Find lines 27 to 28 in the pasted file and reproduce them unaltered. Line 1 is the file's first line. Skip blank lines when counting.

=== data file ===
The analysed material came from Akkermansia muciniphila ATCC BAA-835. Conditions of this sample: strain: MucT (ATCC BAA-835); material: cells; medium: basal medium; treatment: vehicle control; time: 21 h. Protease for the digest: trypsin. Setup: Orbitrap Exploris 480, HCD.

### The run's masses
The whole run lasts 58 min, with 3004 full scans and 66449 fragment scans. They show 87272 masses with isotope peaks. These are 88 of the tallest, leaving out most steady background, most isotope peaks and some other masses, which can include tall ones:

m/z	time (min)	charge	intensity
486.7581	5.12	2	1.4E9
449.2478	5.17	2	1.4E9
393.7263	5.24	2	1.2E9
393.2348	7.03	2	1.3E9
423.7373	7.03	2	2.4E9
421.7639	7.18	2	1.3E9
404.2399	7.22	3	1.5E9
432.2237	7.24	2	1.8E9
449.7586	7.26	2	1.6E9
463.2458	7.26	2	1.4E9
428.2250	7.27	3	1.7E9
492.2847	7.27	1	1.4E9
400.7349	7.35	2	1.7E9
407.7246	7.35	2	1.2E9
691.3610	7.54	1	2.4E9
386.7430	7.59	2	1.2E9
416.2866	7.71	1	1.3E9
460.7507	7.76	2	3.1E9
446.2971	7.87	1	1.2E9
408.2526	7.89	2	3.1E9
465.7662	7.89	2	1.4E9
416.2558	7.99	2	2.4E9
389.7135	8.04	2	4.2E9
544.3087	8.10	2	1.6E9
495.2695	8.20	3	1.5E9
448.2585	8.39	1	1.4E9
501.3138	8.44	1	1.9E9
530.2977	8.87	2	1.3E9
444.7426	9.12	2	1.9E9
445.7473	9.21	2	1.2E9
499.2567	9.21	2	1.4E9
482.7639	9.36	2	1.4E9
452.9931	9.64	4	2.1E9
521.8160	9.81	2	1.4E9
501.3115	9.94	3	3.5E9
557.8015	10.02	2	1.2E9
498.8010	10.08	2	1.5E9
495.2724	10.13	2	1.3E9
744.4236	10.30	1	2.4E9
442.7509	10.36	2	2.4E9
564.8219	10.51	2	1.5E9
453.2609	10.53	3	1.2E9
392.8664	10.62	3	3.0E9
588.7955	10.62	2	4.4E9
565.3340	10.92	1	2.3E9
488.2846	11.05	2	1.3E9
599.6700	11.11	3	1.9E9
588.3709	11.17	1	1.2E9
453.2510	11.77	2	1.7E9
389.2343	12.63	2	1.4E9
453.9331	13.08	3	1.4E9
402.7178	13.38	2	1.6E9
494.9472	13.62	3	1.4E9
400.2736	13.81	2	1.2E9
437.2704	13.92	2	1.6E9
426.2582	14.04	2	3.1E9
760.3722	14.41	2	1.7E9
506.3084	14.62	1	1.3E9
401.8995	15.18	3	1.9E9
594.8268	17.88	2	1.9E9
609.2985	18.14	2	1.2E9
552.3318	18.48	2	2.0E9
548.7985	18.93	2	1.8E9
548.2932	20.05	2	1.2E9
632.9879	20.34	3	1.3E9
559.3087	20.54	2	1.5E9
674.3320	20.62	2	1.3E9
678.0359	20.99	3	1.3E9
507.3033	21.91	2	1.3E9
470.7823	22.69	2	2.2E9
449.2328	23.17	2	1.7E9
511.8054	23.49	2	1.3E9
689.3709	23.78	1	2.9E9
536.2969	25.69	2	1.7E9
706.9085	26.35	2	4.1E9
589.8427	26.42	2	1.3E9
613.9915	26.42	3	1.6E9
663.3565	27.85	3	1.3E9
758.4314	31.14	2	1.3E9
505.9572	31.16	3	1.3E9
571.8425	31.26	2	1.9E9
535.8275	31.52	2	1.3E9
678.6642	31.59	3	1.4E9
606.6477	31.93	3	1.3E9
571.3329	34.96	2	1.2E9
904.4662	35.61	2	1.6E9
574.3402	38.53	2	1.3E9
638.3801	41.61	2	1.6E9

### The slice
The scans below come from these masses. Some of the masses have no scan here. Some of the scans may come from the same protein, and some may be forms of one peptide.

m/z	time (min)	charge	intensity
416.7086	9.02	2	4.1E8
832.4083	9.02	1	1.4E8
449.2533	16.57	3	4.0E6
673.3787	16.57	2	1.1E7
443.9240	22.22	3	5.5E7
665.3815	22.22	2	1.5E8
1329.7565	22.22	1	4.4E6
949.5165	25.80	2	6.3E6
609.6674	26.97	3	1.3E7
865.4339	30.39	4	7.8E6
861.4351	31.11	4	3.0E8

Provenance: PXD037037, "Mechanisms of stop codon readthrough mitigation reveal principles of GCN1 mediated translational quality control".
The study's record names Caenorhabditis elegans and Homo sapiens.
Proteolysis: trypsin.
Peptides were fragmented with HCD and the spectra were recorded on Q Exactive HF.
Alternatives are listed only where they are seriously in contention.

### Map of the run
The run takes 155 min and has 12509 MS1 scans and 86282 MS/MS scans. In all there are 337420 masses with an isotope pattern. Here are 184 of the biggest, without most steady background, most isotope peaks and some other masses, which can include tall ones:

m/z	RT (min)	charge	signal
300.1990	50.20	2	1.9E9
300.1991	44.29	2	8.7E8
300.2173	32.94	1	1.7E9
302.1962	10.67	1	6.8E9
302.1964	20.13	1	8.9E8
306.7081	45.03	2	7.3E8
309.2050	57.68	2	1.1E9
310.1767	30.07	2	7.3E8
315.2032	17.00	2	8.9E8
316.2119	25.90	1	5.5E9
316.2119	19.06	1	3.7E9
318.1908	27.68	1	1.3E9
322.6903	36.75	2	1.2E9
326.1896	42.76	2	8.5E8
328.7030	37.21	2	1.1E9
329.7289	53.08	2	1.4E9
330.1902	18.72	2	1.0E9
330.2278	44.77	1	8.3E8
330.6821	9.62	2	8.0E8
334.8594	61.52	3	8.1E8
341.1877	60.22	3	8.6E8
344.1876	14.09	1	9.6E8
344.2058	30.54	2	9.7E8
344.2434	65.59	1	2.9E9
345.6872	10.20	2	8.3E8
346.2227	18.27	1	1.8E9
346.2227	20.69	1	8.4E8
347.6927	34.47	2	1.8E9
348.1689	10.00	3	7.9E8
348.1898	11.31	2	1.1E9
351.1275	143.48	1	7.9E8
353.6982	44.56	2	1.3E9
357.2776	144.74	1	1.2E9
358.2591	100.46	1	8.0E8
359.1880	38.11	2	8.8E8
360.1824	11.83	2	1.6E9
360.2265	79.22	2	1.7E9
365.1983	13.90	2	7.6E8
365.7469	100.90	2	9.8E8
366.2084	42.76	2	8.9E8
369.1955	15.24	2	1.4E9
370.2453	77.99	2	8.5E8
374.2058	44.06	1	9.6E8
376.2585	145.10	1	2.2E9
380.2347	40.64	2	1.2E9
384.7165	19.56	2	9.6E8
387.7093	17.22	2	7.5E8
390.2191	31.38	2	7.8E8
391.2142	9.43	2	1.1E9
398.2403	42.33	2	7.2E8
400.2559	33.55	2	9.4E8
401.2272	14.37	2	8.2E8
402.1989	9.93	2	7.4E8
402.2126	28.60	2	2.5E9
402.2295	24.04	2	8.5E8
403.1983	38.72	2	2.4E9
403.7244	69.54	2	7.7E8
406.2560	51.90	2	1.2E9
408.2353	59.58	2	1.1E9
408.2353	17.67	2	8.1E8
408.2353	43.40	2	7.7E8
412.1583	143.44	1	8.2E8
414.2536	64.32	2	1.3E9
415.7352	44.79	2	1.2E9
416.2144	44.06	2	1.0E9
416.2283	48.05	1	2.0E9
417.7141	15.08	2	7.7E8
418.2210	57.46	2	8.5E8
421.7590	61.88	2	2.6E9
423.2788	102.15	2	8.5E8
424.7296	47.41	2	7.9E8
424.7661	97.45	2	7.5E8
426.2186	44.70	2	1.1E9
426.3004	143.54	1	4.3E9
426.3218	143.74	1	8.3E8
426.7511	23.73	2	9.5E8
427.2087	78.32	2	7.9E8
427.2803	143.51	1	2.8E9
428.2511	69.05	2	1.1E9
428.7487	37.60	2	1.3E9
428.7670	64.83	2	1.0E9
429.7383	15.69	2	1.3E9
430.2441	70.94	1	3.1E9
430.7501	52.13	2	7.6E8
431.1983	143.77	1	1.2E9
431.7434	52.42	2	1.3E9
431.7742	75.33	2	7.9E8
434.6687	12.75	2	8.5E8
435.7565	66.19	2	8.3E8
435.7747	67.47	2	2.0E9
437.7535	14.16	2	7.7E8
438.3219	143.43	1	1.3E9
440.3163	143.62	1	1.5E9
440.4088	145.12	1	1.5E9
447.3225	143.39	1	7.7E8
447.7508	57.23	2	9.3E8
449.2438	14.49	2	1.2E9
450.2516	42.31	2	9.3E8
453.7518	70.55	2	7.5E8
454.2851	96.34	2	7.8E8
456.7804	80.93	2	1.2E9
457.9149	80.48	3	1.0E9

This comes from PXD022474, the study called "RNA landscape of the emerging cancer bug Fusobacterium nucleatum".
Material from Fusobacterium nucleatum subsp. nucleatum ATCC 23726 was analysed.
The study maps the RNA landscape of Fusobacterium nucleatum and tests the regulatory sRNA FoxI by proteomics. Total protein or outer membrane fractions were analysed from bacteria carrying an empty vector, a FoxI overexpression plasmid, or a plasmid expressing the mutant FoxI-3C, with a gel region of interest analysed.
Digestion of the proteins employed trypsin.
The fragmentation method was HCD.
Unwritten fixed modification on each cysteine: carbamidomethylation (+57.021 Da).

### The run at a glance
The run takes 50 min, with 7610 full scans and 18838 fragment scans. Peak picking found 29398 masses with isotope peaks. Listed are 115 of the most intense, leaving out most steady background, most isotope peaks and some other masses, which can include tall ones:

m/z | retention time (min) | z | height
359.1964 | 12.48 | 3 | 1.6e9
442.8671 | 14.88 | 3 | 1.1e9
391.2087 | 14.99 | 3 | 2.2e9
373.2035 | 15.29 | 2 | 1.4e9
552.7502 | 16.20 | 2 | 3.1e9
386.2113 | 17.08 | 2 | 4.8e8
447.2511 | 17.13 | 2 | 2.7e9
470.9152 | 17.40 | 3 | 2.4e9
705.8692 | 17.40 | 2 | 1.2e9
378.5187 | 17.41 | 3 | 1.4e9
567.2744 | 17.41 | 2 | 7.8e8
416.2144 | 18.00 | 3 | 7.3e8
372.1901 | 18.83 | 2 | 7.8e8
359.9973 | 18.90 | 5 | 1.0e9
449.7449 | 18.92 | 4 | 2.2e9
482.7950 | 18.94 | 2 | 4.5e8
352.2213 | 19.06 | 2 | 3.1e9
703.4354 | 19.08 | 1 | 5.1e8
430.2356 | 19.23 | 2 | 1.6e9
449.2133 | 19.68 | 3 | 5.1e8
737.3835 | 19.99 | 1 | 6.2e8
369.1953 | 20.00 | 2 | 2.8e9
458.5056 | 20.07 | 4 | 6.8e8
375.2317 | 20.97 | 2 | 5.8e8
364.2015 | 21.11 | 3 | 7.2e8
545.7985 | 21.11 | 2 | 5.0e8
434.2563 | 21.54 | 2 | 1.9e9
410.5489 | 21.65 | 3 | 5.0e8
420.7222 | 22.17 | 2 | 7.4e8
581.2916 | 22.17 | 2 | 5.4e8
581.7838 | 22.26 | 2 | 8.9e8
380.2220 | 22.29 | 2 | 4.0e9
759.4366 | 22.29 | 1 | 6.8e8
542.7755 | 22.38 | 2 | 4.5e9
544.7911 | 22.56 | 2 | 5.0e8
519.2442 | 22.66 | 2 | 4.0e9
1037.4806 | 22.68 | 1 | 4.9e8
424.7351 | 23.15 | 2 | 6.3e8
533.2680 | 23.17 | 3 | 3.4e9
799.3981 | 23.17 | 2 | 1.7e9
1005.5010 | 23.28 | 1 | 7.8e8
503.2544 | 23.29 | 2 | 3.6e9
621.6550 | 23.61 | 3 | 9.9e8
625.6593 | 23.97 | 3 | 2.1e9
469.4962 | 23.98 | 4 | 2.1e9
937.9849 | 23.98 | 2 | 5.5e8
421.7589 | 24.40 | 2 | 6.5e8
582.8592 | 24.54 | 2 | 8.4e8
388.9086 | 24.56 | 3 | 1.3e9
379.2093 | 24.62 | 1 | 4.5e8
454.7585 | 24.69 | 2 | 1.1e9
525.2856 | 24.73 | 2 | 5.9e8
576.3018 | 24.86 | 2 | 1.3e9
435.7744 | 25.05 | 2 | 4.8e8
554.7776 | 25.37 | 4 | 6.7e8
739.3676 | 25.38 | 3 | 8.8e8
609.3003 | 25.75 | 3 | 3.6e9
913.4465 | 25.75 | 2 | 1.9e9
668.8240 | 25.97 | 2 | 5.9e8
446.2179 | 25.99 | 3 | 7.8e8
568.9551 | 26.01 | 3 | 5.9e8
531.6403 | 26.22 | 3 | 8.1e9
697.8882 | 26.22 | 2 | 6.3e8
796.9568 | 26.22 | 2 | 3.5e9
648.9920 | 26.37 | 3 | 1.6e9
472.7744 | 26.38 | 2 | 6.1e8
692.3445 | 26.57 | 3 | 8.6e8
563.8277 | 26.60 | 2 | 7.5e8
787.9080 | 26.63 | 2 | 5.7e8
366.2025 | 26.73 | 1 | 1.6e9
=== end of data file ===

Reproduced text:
389.7135	8.04	2	4.2E9
544.3087	8.10	2	1.6E9